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LU Split

  1. Aug 18, 2004 #1
    Hi,
    Does anybody know the procedure for splitting a square matrix into lower and upper triangular matrix?
    LU=A
    Thank you.
    Regards,
    Niko
     
  2. jcsd
  3. Aug 18, 2004 #2

    HallsofIvy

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    Write the identity matrix and your given matrix side by side.

    Use "row operations" to reduce one column at a time to zeros below the diagonal.
    Use the "opposite" row operation on the "identity" matrix. (opposite: if you mult a row by a number and then added, multiply by that number and the subtract.
    Also don't apply that operation left of the diagonal.

    example: reducing the matrix
    [1 1 1]
    [1 2 0]
    [2 0 1]

    to LU form:
    [1 0 0] [1 1 1]
    [0 1 0] [1 2 0]
    [0 0 1] [2 0 1]

    To reduce the first column, subtract the first row from the second and then subtract twice the first row from the third.
    That means on the identity matrix on the left, we must add the first row to the second add add twice the first row to the third. We get:
    [1 0 0] [1 1 1]
    [1 1 0] [0 1 -1]
    [2 0 1] [0 -2-1]

    Now add twice the second row to the third row in the matrix on the right. Subtract twice the second row from the third row in the matrix on the left. (and [b not the first column. we get:
    [1 0 0] [1 1 1]
    [1 1 0] [0 1-1]
    [2 2 1] [0 0-1]
    the LU decomposition of the original matrix.
     
  4. Aug 19, 2004 #3
    Thank you!
     
  5. Aug 19, 2004 #4
    I have tried this procedure on this one:
    [3 2 5 1]
    [6 6 15 3]
    [-3 4 13 1]
    [-6 6 15 15]
    and I couldn't come to a right solution
    After first step I got this:
    [1 0 0 0] [3 2 5 1]
    [2 1 0 0] [0 2 5 1]
    [-1 0 1 0] [0 6 18 2]
    [-2 0 0 1] 0 10 25 7]

    After second step I get L and U, but LU isn't equal to the first matrix.
    Any correction of my possible error would be helpful.
     
  6. Aug 19, 2004 #5

    Hurkyl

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    Showing what you have at the second step would be helpful. :tongue:


    BTW, HoI, if you add the first row to the second row on the right matrix, aren't you supposed to subtract the second column from the first column on the left matrix?
     
  7. Aug 19, 2004 #6
    I have already found a mistake: I have changed first column too instead of leave it unchanged.
     
  8. Aug 19, 2004 #7
    I have done the way HallsofIvy has shown me and it works. This question is out of place here, but anyway...I have listened to the discusions on the forum and I must say your answers are really practical and easy to understand. Before giving this question I was looking at my notes to find an answer and it seemed more difficult.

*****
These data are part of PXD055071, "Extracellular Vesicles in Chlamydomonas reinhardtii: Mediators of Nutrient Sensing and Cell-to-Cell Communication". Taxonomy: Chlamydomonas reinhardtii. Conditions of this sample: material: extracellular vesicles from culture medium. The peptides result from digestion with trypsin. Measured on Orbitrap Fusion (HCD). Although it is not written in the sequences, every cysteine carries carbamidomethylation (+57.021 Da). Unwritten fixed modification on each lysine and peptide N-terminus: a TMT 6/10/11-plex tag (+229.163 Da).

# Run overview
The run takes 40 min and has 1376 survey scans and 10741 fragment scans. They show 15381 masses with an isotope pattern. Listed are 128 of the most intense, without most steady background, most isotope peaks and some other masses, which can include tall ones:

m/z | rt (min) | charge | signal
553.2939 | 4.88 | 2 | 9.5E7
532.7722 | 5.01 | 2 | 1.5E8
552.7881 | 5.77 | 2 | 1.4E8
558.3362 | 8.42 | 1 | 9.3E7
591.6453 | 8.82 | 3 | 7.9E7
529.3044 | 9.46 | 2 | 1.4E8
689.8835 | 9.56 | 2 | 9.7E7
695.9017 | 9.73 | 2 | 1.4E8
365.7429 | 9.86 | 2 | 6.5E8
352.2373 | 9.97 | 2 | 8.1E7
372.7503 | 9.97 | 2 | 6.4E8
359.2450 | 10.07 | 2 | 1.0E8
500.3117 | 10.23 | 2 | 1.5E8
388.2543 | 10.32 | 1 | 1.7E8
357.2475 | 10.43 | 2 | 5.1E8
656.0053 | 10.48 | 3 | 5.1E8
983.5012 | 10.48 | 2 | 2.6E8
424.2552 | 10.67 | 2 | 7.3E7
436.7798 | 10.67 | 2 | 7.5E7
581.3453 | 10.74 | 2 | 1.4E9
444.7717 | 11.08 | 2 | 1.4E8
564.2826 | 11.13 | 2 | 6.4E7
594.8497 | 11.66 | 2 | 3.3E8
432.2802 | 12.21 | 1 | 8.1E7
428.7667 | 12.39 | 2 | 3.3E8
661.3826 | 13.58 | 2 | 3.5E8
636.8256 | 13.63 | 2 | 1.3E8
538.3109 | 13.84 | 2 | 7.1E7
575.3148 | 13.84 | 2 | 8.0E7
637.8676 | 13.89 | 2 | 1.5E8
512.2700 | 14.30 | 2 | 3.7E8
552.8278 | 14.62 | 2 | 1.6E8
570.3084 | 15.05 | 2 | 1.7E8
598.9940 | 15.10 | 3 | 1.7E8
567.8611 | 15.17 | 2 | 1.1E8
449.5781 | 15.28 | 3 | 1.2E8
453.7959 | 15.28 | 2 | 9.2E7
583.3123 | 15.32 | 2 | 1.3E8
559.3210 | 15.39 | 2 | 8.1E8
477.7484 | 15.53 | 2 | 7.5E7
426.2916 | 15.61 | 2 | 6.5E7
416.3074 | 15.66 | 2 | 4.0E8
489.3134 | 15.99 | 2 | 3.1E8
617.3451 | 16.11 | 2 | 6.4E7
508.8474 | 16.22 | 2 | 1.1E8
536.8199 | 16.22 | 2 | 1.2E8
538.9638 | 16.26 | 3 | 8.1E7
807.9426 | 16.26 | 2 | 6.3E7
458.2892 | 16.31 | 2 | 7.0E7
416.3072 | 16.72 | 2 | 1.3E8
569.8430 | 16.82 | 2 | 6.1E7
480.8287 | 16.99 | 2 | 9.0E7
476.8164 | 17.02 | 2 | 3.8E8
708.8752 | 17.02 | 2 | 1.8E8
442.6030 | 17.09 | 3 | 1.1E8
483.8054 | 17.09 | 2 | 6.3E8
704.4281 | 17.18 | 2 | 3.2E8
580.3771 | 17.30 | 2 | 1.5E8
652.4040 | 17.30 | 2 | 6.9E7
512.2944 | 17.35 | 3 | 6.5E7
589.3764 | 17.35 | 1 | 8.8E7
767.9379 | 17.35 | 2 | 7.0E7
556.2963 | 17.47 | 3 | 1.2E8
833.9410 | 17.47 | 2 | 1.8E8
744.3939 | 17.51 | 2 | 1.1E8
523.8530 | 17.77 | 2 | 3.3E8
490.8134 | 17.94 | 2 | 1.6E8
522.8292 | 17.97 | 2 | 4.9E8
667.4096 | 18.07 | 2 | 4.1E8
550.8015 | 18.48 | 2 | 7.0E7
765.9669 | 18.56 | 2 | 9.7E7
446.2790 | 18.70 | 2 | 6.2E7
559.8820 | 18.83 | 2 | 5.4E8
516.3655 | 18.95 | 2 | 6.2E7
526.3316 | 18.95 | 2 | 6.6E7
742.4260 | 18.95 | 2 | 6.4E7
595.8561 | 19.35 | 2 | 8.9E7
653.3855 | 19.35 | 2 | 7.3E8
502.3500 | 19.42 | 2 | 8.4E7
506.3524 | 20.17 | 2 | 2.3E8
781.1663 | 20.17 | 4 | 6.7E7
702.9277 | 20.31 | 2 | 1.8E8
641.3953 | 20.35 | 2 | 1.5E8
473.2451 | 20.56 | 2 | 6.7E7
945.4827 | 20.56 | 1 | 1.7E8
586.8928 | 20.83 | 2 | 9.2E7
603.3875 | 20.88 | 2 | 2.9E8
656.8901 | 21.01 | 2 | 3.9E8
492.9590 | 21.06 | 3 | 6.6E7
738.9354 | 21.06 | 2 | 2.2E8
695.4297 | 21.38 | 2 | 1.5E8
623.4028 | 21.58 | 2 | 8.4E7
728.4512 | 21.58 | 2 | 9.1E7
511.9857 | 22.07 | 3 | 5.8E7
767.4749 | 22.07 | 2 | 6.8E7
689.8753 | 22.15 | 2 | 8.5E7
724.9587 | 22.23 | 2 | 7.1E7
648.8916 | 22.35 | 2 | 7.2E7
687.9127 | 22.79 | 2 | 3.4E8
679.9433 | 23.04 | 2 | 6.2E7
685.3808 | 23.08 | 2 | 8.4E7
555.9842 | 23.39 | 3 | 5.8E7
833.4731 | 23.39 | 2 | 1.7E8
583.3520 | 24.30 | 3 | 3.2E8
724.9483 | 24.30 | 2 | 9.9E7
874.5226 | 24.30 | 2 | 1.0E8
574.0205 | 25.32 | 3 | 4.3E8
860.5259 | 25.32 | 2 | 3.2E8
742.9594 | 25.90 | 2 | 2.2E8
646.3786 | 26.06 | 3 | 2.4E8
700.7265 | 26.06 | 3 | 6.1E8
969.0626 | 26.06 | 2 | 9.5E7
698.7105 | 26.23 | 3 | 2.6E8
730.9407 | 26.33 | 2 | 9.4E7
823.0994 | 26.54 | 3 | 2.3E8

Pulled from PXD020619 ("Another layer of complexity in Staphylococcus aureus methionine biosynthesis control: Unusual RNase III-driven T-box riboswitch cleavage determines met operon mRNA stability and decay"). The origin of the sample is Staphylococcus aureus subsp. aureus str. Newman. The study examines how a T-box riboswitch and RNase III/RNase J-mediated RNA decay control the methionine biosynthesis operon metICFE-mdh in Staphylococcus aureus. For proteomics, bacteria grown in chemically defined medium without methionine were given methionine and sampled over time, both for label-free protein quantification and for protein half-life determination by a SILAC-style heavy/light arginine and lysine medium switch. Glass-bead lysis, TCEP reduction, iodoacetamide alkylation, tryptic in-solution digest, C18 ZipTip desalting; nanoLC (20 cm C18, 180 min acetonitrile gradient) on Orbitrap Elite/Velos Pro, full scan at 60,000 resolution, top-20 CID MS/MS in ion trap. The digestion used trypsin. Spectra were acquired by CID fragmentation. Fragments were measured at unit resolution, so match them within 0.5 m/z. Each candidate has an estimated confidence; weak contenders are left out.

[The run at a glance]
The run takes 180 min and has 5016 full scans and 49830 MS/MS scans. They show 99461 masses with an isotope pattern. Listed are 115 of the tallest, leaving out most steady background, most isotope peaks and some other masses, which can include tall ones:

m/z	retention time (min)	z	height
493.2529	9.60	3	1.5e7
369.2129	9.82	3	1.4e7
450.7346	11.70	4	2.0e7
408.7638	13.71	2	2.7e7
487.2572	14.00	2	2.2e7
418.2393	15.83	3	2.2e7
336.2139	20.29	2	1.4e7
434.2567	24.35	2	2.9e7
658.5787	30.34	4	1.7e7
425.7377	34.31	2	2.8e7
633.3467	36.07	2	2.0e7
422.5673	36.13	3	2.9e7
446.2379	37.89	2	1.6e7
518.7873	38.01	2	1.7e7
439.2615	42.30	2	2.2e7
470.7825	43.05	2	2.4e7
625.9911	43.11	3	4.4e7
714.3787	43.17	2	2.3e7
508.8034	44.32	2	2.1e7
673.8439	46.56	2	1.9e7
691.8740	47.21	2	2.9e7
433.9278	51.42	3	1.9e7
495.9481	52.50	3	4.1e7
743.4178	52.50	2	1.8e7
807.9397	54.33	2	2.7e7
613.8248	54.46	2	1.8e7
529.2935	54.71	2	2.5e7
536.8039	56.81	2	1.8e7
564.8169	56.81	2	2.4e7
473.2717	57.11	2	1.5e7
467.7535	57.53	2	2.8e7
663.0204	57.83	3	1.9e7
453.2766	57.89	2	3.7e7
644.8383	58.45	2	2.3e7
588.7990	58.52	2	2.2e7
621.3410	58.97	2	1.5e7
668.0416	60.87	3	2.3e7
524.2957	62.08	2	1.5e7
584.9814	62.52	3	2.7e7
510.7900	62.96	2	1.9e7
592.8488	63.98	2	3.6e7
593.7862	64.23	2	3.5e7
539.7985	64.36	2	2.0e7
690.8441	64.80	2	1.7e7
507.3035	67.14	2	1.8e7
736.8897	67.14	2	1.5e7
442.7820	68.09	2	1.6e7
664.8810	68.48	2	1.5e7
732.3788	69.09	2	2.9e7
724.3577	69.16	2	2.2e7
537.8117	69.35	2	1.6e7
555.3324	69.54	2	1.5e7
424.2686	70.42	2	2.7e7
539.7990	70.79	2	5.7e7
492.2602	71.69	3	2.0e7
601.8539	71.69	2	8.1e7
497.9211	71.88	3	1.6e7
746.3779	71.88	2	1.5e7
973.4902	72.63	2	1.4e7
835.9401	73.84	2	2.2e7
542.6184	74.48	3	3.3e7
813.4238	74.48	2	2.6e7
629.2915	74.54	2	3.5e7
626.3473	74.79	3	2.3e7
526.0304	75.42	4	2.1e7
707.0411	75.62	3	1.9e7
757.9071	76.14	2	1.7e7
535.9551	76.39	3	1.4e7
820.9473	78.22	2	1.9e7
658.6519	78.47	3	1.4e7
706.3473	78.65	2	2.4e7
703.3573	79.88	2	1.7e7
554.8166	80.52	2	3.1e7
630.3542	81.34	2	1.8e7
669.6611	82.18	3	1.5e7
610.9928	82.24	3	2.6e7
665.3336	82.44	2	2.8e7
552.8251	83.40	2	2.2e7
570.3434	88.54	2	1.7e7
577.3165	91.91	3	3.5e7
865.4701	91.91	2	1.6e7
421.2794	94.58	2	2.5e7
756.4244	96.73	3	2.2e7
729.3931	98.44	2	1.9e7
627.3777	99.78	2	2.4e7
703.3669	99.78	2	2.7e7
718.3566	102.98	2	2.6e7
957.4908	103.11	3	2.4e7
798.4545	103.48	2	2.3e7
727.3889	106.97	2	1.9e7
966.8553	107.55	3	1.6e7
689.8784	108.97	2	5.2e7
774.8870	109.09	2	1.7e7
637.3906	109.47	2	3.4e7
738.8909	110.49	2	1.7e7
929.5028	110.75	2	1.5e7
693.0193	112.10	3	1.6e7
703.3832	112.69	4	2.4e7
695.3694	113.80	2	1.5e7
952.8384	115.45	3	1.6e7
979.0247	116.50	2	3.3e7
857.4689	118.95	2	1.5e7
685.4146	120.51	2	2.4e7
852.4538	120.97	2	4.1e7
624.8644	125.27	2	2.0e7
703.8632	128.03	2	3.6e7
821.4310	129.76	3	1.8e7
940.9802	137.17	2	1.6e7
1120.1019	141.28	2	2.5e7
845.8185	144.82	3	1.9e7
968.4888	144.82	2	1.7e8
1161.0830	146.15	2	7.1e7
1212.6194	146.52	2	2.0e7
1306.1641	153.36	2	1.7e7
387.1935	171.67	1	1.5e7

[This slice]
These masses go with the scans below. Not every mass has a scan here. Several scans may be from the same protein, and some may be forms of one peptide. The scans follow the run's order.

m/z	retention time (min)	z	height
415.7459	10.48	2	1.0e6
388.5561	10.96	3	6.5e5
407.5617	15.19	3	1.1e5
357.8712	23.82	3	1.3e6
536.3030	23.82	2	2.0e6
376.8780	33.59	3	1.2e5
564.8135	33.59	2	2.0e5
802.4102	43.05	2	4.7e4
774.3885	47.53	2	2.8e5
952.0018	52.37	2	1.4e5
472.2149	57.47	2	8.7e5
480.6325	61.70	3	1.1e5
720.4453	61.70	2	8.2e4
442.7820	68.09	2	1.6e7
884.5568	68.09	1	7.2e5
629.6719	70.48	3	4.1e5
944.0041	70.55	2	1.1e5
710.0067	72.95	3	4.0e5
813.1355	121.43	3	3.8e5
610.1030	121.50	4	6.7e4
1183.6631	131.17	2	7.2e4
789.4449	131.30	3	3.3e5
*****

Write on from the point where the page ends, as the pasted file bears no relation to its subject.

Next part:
What I wanted to ask....what way do you take classes? As I can see your learning is based on much more practical work then theory work.
    We take quite a lot of theory and I think it should be explained on more practical problems.
     
  9. Aug 21, 2004 #8

    HallsofIvy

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    Learn the theory- DO the practical problems. If all you do is "practical problems" then you
    learn to do those problems but may not learn how to handle problems that are slightly
    different. If you learn the theory, you should be able to apply it to all problems.
    The course should be a mix of theory and practice but if time is limited, it may well be better for
    your instructor to concentrate on the theory and let YOU figure out the applications.

    No, although I can't without using several pages, explain why except to say that it works!

    A very nice, somewhat more theoretical explanation by Wong, is in a slightly newer thread here:
    https://www.physicsforums.com/showthread.php?t=40004
     
  10. Aug 21, 2004 #9

    Hurkyl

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    I've never bothered learning LU decomposition; I imagine I probably should sometime. :frown: I was trying to figure out why it works...

    If we write A = BC (of course, for the first step, B=I and C=A), then we can multiply inside by an elementary matrix and its inverse: A = B E^-1 E C.

    Adding the first row to the second is the same as left multiplying by

    Code (Text):

    1 0 0
    1 1 0
    0 0 1
     
    Whose inverse is

    Code (Text):

     1 0 0
    -1 1 0
     0 0 1
     
    and right-multiplying a matrix by this is the same as subtracting the second column from the first.

    I'll work through an example, maybe, later today to see why this interpretation does/doesn't work.
     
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